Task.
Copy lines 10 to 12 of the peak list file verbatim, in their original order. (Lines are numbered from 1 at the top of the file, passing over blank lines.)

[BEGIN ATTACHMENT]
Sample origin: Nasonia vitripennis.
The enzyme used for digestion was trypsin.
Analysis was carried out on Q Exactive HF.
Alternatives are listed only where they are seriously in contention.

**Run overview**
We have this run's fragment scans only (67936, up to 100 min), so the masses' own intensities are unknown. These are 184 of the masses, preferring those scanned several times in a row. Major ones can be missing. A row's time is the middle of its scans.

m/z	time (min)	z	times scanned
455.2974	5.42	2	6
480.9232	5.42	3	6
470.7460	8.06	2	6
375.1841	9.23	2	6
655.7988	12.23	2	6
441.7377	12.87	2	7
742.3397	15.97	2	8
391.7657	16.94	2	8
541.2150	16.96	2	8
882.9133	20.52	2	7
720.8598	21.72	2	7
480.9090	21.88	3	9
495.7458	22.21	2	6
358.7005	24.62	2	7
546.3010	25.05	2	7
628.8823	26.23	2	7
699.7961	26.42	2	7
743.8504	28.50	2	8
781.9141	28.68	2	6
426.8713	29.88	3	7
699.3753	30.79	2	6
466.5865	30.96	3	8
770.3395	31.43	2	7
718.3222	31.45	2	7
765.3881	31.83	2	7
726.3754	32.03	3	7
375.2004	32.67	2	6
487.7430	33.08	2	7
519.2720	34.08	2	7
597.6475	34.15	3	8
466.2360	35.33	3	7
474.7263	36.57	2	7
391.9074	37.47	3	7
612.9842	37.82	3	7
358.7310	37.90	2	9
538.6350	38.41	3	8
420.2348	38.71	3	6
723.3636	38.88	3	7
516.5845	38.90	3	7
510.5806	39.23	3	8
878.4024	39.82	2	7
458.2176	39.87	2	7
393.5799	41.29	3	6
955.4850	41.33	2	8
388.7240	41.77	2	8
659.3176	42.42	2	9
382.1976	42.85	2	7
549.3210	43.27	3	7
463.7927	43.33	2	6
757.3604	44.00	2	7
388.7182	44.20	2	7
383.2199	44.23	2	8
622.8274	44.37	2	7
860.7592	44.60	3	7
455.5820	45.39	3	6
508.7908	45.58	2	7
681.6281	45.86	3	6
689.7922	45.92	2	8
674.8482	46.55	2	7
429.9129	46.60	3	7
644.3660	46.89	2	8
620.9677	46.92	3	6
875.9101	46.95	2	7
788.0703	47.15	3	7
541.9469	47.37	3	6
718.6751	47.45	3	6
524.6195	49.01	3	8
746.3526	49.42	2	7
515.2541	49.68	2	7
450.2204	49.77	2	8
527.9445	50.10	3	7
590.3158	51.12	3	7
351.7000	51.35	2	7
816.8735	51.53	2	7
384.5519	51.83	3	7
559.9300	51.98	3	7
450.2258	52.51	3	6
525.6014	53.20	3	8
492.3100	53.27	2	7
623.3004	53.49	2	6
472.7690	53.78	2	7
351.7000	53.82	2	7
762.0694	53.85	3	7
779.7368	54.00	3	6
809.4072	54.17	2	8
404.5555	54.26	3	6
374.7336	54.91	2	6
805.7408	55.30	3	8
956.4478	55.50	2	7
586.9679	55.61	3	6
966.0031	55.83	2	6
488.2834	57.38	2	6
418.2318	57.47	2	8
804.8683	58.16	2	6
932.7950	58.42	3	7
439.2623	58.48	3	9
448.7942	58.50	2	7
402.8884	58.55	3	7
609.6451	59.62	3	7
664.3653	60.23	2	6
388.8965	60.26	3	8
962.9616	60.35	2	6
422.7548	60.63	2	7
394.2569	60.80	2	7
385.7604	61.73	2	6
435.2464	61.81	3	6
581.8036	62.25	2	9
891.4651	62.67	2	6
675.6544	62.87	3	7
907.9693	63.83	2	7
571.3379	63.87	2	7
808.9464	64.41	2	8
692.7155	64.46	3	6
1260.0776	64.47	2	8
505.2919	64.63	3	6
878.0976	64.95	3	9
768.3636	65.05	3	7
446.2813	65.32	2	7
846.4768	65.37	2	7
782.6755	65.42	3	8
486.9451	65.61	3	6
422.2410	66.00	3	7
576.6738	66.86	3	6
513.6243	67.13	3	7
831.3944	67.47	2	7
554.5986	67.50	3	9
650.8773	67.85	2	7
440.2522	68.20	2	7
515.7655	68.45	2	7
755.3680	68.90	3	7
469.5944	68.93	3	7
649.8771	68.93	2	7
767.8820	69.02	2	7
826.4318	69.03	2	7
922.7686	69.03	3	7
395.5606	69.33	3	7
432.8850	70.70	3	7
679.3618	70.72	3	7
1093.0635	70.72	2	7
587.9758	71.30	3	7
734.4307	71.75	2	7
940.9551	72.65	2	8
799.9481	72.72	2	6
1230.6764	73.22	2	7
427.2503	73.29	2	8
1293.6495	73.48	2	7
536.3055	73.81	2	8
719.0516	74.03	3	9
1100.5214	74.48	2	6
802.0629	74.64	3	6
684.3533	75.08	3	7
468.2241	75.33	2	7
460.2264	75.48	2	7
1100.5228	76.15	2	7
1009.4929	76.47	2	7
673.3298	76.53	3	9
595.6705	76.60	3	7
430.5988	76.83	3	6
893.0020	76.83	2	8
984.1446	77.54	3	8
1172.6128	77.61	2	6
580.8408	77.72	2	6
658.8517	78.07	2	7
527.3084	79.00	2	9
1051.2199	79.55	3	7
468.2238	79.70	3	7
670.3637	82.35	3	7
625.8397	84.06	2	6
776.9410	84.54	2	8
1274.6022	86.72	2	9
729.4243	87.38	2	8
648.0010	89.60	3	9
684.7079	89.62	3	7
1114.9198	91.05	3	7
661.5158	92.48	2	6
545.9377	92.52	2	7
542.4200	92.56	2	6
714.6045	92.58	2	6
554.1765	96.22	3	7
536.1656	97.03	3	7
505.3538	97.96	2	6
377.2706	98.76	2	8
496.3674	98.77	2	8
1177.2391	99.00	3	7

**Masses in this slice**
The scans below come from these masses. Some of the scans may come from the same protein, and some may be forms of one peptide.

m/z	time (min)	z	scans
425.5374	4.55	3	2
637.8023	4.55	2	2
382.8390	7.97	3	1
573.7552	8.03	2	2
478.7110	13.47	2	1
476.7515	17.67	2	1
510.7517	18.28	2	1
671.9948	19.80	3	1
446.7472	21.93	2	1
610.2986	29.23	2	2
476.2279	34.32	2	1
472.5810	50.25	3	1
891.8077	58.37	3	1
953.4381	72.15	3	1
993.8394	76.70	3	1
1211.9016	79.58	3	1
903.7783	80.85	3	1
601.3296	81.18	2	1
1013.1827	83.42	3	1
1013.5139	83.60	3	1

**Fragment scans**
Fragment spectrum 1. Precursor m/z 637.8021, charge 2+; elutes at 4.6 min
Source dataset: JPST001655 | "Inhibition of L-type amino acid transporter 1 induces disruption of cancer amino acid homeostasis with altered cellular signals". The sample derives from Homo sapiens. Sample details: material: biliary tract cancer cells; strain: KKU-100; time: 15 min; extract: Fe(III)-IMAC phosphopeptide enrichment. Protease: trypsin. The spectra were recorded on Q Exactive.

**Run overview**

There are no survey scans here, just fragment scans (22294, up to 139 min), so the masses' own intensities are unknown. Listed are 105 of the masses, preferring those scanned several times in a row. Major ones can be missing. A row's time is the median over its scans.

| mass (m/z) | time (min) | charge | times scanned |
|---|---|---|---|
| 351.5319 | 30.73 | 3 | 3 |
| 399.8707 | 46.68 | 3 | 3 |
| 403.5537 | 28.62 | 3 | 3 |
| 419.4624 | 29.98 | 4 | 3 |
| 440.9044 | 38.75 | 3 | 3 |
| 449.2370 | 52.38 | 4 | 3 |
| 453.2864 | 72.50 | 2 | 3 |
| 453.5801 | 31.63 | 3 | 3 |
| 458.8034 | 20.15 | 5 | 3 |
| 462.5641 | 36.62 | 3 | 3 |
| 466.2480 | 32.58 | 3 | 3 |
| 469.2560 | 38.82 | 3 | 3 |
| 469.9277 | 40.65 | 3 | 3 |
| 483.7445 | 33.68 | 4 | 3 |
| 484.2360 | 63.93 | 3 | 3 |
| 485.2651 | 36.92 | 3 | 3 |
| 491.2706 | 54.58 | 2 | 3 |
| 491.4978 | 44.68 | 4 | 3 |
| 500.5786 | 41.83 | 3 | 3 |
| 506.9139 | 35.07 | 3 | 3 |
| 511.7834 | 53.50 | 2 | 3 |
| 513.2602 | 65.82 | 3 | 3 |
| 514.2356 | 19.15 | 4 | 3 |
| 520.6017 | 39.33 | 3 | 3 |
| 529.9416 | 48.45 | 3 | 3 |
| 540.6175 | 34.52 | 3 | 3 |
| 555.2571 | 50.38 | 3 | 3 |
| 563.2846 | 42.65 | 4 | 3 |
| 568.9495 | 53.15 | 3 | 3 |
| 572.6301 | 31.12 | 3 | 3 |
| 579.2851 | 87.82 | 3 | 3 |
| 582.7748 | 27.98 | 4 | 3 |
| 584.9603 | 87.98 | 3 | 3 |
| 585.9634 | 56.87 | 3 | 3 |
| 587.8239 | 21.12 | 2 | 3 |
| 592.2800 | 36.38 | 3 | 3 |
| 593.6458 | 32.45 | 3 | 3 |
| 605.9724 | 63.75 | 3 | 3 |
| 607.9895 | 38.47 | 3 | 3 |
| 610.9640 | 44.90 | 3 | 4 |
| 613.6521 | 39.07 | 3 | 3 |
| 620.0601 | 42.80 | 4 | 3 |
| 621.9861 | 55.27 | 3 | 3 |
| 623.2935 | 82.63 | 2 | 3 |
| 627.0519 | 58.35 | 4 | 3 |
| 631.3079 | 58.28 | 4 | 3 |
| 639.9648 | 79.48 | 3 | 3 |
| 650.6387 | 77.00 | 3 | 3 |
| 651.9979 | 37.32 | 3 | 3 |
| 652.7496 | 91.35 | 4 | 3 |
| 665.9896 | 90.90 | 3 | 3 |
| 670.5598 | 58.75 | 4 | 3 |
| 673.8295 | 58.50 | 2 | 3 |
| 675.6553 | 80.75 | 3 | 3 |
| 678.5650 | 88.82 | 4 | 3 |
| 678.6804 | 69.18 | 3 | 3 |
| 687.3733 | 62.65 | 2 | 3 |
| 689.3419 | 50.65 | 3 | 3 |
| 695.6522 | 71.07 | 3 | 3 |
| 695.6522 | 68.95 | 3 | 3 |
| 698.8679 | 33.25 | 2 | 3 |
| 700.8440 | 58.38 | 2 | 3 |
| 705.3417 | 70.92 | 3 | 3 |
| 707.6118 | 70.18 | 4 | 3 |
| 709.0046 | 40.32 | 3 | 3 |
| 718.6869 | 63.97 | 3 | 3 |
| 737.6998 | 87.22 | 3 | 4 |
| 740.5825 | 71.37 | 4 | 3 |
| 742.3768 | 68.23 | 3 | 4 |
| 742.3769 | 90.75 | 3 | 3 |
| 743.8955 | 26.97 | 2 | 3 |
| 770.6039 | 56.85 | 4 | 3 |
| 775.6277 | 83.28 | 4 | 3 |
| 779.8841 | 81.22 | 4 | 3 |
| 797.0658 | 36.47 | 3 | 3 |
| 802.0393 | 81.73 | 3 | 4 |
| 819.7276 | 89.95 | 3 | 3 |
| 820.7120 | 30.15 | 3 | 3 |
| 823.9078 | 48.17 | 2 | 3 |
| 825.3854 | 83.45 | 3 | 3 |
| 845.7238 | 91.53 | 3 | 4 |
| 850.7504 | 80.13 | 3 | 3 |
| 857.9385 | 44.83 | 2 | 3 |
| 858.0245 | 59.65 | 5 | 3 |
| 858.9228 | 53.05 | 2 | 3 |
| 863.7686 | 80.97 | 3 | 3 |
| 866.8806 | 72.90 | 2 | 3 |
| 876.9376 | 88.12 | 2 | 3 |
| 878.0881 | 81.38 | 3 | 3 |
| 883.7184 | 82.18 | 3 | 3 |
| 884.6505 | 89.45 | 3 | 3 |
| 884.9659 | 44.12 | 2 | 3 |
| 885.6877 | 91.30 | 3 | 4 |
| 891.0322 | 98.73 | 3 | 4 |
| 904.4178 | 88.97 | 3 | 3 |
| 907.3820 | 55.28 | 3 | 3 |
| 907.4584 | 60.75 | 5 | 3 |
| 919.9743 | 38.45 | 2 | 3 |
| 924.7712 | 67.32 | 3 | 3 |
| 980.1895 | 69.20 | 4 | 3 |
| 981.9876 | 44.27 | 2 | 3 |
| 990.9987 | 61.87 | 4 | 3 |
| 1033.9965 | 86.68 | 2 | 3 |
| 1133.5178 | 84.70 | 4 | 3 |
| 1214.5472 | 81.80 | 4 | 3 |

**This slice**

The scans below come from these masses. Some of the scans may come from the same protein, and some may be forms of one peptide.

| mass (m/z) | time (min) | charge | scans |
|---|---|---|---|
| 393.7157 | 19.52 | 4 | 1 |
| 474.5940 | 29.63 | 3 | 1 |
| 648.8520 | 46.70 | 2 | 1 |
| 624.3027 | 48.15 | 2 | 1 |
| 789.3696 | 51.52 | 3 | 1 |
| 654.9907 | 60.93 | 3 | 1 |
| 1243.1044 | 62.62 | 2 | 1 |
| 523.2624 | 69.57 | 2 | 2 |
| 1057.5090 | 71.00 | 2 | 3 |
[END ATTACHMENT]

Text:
470.7460	8.06	2	6
375.1841	9.23	2	6
655.7988	12.23	2	6